Utility of biochemical markers and RVD/LVD ratio in acute pulmonary embolism risk classification in Emergency Department
AuthorAy, Mehmet Oğuzhan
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CitationAy, M. O., Kozacı, N., Avcı, M., Çekic, B., Cerit, N., Keskin, O., Çelik, A. (2017). Utility of biochemical markers and RVD/LVD ratio in acute pulmonary embolism risk classification in Emergency Department. European Review for Medical and Pharmacological Sciences, 21, 4391-4397.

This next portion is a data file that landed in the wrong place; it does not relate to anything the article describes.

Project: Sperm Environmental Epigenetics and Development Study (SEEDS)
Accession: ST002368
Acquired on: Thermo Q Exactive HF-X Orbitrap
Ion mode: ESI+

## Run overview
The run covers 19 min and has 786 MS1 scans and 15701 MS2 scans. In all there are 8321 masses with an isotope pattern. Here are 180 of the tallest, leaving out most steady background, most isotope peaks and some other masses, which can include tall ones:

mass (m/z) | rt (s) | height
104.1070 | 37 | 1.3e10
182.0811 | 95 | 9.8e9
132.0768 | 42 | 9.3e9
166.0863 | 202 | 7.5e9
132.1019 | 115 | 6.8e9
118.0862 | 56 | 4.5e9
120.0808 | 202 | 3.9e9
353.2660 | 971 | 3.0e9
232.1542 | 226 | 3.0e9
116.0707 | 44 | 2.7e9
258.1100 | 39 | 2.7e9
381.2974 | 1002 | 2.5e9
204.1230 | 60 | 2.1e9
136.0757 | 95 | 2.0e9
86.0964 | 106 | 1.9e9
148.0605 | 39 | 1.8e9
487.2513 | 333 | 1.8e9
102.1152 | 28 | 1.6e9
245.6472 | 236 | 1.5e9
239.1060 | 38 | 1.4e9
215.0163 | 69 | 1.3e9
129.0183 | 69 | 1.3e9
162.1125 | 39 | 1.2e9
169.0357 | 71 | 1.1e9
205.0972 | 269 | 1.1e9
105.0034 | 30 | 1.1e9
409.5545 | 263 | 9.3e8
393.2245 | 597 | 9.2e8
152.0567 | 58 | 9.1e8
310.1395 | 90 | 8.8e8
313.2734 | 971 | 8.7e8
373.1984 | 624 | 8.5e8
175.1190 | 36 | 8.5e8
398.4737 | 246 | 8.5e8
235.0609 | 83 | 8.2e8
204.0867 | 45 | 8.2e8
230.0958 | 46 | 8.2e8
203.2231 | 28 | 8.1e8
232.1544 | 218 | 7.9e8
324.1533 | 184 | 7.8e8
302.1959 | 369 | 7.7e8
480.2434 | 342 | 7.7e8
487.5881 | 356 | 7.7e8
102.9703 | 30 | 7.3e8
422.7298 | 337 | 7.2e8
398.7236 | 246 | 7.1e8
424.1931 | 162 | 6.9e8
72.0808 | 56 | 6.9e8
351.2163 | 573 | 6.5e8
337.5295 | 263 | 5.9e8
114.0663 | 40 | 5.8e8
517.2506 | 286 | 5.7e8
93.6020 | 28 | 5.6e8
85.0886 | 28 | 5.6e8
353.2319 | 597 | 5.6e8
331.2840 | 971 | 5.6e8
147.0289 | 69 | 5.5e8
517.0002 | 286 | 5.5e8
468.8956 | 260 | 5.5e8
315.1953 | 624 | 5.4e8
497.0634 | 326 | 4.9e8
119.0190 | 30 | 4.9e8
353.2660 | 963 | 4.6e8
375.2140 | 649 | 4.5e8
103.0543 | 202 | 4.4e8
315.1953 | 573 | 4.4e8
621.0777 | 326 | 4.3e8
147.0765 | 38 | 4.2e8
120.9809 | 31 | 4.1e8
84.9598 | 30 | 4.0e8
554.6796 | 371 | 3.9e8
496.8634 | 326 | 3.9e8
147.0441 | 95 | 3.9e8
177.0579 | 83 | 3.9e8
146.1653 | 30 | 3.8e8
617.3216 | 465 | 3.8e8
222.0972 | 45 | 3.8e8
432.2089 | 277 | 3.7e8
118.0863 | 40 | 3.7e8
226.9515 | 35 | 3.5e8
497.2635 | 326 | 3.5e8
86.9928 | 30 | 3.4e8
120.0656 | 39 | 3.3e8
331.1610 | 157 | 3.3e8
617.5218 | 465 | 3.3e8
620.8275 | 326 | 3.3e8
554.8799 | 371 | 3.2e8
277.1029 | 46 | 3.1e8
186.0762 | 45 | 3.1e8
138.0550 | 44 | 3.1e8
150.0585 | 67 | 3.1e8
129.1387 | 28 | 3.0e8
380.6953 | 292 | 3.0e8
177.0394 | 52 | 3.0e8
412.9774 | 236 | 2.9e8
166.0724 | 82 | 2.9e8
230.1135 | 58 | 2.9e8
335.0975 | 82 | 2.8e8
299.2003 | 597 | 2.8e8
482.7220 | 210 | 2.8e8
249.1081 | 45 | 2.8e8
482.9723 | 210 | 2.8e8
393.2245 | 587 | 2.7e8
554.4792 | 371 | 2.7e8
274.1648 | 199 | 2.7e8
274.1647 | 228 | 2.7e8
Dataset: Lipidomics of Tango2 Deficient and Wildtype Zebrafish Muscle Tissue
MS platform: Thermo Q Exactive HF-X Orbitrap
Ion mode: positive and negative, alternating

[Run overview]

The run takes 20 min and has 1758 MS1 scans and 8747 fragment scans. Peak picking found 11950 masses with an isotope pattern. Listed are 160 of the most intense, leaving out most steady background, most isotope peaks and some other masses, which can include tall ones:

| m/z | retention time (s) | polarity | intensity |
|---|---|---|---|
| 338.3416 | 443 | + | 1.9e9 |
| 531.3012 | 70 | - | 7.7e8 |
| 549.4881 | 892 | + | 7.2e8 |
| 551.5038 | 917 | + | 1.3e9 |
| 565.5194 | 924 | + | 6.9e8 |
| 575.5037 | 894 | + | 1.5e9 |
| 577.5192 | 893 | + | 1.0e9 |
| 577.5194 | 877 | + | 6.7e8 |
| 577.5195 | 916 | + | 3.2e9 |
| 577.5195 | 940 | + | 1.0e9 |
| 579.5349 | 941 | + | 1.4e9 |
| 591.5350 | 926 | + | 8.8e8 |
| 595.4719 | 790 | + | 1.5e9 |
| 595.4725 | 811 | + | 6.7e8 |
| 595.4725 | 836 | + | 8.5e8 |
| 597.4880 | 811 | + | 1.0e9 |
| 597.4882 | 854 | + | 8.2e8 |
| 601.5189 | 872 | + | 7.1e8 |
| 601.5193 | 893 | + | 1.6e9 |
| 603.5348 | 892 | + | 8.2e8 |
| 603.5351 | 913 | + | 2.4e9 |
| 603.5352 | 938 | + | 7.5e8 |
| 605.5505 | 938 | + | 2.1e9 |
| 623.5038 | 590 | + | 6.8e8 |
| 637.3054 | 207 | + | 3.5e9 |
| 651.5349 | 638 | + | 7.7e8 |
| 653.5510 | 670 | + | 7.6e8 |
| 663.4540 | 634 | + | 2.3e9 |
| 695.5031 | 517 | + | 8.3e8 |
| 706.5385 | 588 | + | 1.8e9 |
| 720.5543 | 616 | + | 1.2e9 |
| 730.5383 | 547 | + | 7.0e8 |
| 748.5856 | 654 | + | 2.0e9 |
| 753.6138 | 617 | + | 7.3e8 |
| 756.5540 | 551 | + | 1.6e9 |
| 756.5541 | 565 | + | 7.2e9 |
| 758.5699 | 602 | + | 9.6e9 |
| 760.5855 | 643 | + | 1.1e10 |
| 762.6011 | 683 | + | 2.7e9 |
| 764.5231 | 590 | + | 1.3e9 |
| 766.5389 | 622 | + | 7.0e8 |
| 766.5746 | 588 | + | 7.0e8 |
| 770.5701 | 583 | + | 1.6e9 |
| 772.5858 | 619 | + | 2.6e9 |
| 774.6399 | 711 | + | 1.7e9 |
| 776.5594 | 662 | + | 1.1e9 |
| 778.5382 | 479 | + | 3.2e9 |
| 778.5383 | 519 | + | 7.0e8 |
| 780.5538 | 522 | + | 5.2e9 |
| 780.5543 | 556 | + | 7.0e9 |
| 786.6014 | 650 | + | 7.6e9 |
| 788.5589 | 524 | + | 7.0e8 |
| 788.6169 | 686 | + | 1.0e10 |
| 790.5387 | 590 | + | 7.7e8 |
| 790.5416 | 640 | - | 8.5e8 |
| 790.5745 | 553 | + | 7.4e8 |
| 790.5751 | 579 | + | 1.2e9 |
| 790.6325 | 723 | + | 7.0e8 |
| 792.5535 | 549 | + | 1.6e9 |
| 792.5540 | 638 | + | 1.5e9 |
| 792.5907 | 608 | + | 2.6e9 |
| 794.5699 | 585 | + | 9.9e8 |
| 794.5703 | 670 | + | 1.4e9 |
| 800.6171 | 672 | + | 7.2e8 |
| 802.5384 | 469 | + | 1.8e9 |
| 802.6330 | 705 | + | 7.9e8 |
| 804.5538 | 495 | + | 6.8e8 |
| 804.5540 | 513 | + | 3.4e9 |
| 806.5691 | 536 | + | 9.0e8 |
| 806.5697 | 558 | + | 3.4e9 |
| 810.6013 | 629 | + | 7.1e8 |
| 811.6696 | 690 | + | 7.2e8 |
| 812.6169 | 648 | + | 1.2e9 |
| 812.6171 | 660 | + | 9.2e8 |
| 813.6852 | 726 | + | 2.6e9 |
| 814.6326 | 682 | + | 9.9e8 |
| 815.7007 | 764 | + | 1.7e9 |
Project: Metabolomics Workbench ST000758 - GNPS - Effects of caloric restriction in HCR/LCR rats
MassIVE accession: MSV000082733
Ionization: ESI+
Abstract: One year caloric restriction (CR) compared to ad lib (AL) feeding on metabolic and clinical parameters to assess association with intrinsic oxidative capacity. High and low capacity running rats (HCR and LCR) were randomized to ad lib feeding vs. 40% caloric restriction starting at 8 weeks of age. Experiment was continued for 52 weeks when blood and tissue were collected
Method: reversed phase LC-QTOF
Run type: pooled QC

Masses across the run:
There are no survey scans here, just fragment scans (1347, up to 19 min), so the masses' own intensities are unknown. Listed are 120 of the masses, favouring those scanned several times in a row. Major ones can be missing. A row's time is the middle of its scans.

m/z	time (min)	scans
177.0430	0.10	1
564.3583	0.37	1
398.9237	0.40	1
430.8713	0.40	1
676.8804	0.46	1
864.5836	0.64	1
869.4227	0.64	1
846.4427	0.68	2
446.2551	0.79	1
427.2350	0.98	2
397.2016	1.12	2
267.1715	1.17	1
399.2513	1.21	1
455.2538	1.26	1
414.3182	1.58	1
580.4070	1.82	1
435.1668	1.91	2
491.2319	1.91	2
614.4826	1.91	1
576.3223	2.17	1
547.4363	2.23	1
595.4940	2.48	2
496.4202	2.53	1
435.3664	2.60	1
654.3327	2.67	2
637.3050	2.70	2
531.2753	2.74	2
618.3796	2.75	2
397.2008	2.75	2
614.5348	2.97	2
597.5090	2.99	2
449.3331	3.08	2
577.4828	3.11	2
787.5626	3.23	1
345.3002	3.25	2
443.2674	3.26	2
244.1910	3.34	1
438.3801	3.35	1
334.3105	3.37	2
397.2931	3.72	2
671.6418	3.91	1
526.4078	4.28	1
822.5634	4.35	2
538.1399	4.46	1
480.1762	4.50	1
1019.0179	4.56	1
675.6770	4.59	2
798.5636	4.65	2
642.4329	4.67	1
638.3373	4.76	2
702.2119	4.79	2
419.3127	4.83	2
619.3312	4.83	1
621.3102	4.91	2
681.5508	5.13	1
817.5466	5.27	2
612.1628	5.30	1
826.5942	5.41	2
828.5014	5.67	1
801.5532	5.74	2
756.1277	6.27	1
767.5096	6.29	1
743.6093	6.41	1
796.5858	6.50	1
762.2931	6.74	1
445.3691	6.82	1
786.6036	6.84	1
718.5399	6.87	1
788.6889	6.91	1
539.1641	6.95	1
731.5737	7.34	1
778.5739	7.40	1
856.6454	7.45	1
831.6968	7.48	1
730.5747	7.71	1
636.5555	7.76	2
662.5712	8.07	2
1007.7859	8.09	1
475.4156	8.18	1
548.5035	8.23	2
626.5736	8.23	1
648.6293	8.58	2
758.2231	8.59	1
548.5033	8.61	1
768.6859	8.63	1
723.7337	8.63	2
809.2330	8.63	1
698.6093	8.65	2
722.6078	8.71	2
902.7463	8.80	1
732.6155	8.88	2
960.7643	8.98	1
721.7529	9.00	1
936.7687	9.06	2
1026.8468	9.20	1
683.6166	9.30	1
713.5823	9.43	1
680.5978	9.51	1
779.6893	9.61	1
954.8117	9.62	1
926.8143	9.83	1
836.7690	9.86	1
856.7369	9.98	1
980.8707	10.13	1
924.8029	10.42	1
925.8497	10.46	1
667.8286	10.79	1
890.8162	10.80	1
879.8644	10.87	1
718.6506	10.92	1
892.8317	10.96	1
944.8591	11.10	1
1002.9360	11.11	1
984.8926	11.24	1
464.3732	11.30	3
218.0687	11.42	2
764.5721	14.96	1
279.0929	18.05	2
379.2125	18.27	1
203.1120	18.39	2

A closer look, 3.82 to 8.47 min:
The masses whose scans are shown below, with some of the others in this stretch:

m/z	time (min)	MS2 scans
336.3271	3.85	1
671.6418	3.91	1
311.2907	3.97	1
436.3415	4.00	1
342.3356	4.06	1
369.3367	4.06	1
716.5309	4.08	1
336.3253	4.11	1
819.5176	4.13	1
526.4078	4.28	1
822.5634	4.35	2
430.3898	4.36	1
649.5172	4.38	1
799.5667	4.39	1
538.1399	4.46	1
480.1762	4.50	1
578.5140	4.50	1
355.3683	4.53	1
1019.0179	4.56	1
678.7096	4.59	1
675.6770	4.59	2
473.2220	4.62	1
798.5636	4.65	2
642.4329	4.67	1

OBJECTIVE: We aimed to determine the efficacy of troponin I, D-dimer, and lactate levels and right ventricular diameter (RVD)/left ventricular diameter (LVD) ratio on pulmonary computed tomography angiography (PCTA) in the risk classification of patients who were diagnosed with acute pulmonary embolism (APE) in Emergency Department (ED).PATIENTS AND METHODS: Patients who were diagnosed as having APE by PCTA in ED were included in this retrospective study. Patients were grouped as high-risk (undergoing cardiopulmonary resuscitation or given thrombolytic therapy), moderate-risk (with non-high-risk and positive ECO findings) and low risk (others). Troponin I, D-dimer, and lactate levels of patients were determined. RVD, RVD/LVD ratio, and interventricular septum deviation were calculated from PCTA images.RESULTS: A total of 121 patients were included (35 high, 36 moderate, 50 low risk). Lactate was different in the high-risk group from the other groups, whereas there was no difference between the moderate and low-risk groups. Troponin I levels were not different between the high-risk and moderate-risk groups. There were statistically significant differences between the high, moderate, and low-risk groups in terms of mean RVD/LVD ratios. ROC analyses performed in order to define high-risk group revealed a cut-off value of > 2.3 (AUC = 0.848, sensitivity = 70%, specificity = 90%, + Likelihood ratio (LR) = 7, -LR = 0.33, 95% CI = 0.752-0.943) for lactate and > 1.40 (AUC = 0.695 sensitivity = 71%, specificity = 80%, + LR = 3.6, -LR = 0.36, 95% CI = 0.668-0.822) for RVD/LVD ratio.CONCLUSIONS: Lactate levels and RVD/LVD ratio were shown to be useful in distinguishing high-risk patients from other patient groups. Troponin I is important in terms of showing cardiac involvement, but it is inadequate in distinguishing between high and moderate-risk patients. Lactate, troponin I, and RVD/LVD ratio may be used together for a more accurate separation of patients with high, intermediate and low-risk.